Introduction: Turn 12$ Transistor Tester Into 200$~600$ Smart Tweezers LCR Meter for SMD Component (and Even More)

A month ago, I was looking for a good LCR meter because I have lots of inductor but there is no way to measure them using multimeter. I was search for many LCR meter and they are really expensive. I also have some SMD components like capacitor, LED, diode, transistor, resistor,... laying out ready to use but I can't measure them. They are SMD component and it is really hard to measure as well as hold them steadily when testing. There are lots of smart tweezer online for 24$~200$ but they aren't LCR meter, just RC meter. Smart tweezer LCR meter is expensive tool, 240$ is the lowest price. So I decided to buy a transistor tester then turn it into a Smart tweezer LCR meter which very handy and it worked beyond my expectation

Step 1: Build the Transistor Tester and Gather Parts

The transistor tester (actually it can test all components you already know with 3 pins) is very easy to build, too easy so that I skip the soldering part in this instructable. All you have to do is find the exact component value, place in, then solder it. You only need to pay a little attention on the tacticle switch and the quartz cystal. And I found the 220 ohm resistor (control LCD screen light) is replaced with a 2.2 k ohm resistor which make the screen become dark; just replace it with a 1k ohm resistor.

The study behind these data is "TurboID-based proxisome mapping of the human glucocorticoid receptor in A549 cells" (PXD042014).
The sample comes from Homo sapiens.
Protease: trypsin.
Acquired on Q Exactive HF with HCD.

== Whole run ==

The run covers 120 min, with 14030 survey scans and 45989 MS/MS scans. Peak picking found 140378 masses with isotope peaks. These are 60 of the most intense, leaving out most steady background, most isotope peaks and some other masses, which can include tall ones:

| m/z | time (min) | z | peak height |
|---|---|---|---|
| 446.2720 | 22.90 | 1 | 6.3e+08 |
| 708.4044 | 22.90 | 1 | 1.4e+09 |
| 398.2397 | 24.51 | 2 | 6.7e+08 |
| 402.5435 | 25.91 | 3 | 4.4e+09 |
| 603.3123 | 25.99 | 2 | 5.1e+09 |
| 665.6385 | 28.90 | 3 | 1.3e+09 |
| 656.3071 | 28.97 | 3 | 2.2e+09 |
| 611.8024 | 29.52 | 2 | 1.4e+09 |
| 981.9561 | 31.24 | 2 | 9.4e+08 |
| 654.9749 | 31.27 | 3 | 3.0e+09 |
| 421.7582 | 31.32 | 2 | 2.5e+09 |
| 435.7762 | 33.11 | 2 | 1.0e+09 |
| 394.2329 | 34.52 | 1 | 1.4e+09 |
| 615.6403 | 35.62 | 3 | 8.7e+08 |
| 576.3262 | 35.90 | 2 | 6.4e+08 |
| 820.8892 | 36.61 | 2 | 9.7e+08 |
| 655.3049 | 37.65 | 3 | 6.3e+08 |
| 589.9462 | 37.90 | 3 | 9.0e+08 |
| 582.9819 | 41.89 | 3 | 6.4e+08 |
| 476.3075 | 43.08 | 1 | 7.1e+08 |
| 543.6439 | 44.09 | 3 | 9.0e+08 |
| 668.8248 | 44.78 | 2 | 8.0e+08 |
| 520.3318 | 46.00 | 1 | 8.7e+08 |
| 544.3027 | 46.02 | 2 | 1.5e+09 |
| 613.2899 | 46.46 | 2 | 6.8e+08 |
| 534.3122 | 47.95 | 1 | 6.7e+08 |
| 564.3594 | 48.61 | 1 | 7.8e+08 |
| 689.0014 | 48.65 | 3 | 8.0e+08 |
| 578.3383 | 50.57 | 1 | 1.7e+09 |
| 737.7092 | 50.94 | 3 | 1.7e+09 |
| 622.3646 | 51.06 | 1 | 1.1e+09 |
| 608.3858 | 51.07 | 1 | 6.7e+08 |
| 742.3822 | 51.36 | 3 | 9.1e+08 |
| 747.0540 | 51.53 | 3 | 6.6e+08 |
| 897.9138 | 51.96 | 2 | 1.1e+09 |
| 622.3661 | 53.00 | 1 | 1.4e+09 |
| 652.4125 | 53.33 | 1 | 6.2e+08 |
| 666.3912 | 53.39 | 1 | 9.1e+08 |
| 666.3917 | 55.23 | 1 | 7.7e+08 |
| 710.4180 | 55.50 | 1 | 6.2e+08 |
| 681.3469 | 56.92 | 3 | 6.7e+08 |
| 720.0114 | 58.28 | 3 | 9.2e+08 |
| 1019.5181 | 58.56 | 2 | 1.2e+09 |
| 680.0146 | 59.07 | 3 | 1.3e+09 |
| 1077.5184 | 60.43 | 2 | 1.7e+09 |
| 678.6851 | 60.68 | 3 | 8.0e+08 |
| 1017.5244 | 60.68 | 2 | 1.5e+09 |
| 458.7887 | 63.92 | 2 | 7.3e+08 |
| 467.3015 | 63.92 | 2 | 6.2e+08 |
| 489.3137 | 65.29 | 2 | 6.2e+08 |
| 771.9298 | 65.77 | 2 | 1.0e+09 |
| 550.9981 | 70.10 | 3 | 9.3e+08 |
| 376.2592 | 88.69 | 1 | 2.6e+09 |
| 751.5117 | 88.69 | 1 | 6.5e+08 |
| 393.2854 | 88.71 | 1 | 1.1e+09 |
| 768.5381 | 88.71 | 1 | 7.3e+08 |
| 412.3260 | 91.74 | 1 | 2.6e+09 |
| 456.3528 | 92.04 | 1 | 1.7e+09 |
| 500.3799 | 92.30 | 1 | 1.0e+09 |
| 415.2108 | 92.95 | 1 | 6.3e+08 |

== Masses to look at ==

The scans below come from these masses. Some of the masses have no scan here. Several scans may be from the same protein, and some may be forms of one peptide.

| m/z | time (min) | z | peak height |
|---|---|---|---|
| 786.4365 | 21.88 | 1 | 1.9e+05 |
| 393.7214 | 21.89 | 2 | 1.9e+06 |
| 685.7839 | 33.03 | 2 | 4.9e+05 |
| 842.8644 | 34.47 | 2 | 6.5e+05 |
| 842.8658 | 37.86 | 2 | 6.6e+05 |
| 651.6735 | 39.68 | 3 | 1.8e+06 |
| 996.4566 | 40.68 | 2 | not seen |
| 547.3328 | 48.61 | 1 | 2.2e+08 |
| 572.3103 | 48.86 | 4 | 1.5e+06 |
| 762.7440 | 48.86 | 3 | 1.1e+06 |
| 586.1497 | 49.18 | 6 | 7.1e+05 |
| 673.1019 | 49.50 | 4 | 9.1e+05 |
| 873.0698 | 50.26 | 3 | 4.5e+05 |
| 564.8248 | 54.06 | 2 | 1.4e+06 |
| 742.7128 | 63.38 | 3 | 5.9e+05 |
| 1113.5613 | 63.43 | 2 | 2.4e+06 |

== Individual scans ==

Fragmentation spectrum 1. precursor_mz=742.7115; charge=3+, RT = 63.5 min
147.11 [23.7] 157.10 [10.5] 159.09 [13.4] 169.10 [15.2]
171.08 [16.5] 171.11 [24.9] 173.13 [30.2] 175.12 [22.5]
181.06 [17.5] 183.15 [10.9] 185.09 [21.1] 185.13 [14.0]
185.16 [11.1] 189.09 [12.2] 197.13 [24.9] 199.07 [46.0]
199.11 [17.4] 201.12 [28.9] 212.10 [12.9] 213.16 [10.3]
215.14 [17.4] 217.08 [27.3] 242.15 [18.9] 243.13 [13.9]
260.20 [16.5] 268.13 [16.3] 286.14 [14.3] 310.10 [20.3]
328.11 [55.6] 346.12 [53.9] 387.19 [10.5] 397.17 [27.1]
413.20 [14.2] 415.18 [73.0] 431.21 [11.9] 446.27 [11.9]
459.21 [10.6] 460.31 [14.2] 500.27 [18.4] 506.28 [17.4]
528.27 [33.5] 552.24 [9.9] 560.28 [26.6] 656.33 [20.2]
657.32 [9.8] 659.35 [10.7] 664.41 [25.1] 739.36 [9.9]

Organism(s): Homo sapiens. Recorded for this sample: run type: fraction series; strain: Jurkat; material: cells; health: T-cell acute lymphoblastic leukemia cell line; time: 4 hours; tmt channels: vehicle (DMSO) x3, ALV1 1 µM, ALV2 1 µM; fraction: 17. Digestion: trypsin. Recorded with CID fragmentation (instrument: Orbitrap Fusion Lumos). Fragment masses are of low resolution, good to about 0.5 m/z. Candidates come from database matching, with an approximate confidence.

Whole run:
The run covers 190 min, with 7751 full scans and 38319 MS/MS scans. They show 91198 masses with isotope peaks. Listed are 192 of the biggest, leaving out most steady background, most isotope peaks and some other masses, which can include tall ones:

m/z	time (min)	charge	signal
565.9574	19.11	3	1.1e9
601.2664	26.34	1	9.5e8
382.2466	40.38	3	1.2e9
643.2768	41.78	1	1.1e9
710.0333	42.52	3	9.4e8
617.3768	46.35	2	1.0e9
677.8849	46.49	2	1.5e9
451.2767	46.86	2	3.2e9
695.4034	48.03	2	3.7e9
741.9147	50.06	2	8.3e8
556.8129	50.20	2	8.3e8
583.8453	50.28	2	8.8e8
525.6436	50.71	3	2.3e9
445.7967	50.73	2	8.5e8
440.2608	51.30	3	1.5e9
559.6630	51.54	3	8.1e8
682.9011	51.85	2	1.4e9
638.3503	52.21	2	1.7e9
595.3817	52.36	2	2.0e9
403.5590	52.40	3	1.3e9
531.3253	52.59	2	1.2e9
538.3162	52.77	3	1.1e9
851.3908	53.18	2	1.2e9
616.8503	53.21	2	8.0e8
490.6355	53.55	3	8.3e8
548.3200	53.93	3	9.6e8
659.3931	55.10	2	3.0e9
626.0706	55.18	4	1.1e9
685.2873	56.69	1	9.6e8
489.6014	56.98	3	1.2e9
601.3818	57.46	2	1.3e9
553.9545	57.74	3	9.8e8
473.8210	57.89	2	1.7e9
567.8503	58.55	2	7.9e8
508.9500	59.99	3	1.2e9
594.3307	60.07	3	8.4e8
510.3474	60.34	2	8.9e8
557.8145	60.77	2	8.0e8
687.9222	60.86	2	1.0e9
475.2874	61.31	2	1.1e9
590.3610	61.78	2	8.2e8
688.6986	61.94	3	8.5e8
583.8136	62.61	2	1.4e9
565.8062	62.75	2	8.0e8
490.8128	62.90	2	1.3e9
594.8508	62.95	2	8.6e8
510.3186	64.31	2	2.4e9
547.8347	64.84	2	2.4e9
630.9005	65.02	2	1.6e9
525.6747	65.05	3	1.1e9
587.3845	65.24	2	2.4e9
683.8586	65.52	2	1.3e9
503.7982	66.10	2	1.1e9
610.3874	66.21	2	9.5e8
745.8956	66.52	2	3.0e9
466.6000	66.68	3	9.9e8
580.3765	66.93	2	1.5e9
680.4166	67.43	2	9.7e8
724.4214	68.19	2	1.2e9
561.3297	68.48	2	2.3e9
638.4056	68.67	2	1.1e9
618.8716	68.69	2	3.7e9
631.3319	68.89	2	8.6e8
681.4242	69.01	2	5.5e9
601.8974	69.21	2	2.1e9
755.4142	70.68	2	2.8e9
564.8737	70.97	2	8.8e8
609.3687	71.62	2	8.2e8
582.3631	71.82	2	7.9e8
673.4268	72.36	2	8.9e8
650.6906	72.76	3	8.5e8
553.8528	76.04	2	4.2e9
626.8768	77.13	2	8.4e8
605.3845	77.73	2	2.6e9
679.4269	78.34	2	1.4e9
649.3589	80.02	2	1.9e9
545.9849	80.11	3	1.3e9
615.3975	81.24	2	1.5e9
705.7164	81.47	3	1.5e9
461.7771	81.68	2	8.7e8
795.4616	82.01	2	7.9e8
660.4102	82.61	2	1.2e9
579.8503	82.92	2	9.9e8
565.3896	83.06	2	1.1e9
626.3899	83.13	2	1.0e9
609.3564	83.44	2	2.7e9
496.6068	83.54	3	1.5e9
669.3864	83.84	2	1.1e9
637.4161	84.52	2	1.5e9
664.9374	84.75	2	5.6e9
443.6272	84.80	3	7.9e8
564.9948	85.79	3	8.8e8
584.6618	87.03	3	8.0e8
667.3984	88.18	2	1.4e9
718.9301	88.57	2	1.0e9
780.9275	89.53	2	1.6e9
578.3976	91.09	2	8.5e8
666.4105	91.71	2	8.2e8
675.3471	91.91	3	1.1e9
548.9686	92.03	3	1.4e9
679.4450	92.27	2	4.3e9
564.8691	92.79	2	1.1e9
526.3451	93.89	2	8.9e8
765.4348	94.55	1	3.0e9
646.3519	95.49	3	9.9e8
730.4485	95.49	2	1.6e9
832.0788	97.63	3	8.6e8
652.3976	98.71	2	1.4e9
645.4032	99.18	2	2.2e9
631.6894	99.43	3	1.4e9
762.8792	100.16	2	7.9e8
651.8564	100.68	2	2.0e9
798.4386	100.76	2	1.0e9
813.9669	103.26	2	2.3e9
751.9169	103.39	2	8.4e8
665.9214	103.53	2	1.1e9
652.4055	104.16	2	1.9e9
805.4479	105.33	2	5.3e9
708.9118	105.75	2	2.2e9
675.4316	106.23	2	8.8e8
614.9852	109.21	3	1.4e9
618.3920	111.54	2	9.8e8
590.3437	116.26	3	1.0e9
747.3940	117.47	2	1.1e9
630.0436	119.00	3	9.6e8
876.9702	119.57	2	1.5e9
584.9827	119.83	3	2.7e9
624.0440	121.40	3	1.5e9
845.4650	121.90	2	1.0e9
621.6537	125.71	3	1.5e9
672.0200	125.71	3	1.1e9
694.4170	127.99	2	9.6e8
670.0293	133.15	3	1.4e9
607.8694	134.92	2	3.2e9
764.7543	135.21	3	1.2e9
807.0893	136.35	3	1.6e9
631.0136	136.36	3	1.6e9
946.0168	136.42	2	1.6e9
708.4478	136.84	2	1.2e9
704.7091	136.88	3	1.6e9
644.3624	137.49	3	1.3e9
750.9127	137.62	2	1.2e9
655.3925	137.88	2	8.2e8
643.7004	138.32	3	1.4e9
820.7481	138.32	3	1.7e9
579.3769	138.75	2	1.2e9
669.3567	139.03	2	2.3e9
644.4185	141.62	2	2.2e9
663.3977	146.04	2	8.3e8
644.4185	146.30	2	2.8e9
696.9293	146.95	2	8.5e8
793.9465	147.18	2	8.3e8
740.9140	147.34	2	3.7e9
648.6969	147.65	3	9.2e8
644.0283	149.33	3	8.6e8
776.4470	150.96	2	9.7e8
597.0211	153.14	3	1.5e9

For this instructable, you'll need:
- Small piece of breadboard

- A piece of plastic or a case

- Soldering tin (best if it has silver)

- A spare tweezer (wide open)

- Wires

- A cutting tool

- Soldering iron

- Heat shrink tubes in different sizes

- A paper clip

- 2 stampler pins if you want to reinforce the tip

Step 2: Make a Component Plug and Build a Case

This device is a tester but the default plug a little bit hard to use. I have to adjust the screw to make the component pin fit to the hole and diffenrent components have different pin size. Since that, I decided to use a small pice of breadboard as default plug, which is the best thing to put your component in. Make a component plug by:

- Use a knife or a saw to cut a small piece of breadboard, size is 5x5 hole. Holes are connected together in vertically

- Use cutting tool, cut the paper clip in short piece then shape it to fit the hole. The middle piece should be in L shape to prevent accidently fall inside, put it in the top of middle column

- Make 2 U shape pin to connect column 1 2 and 4 5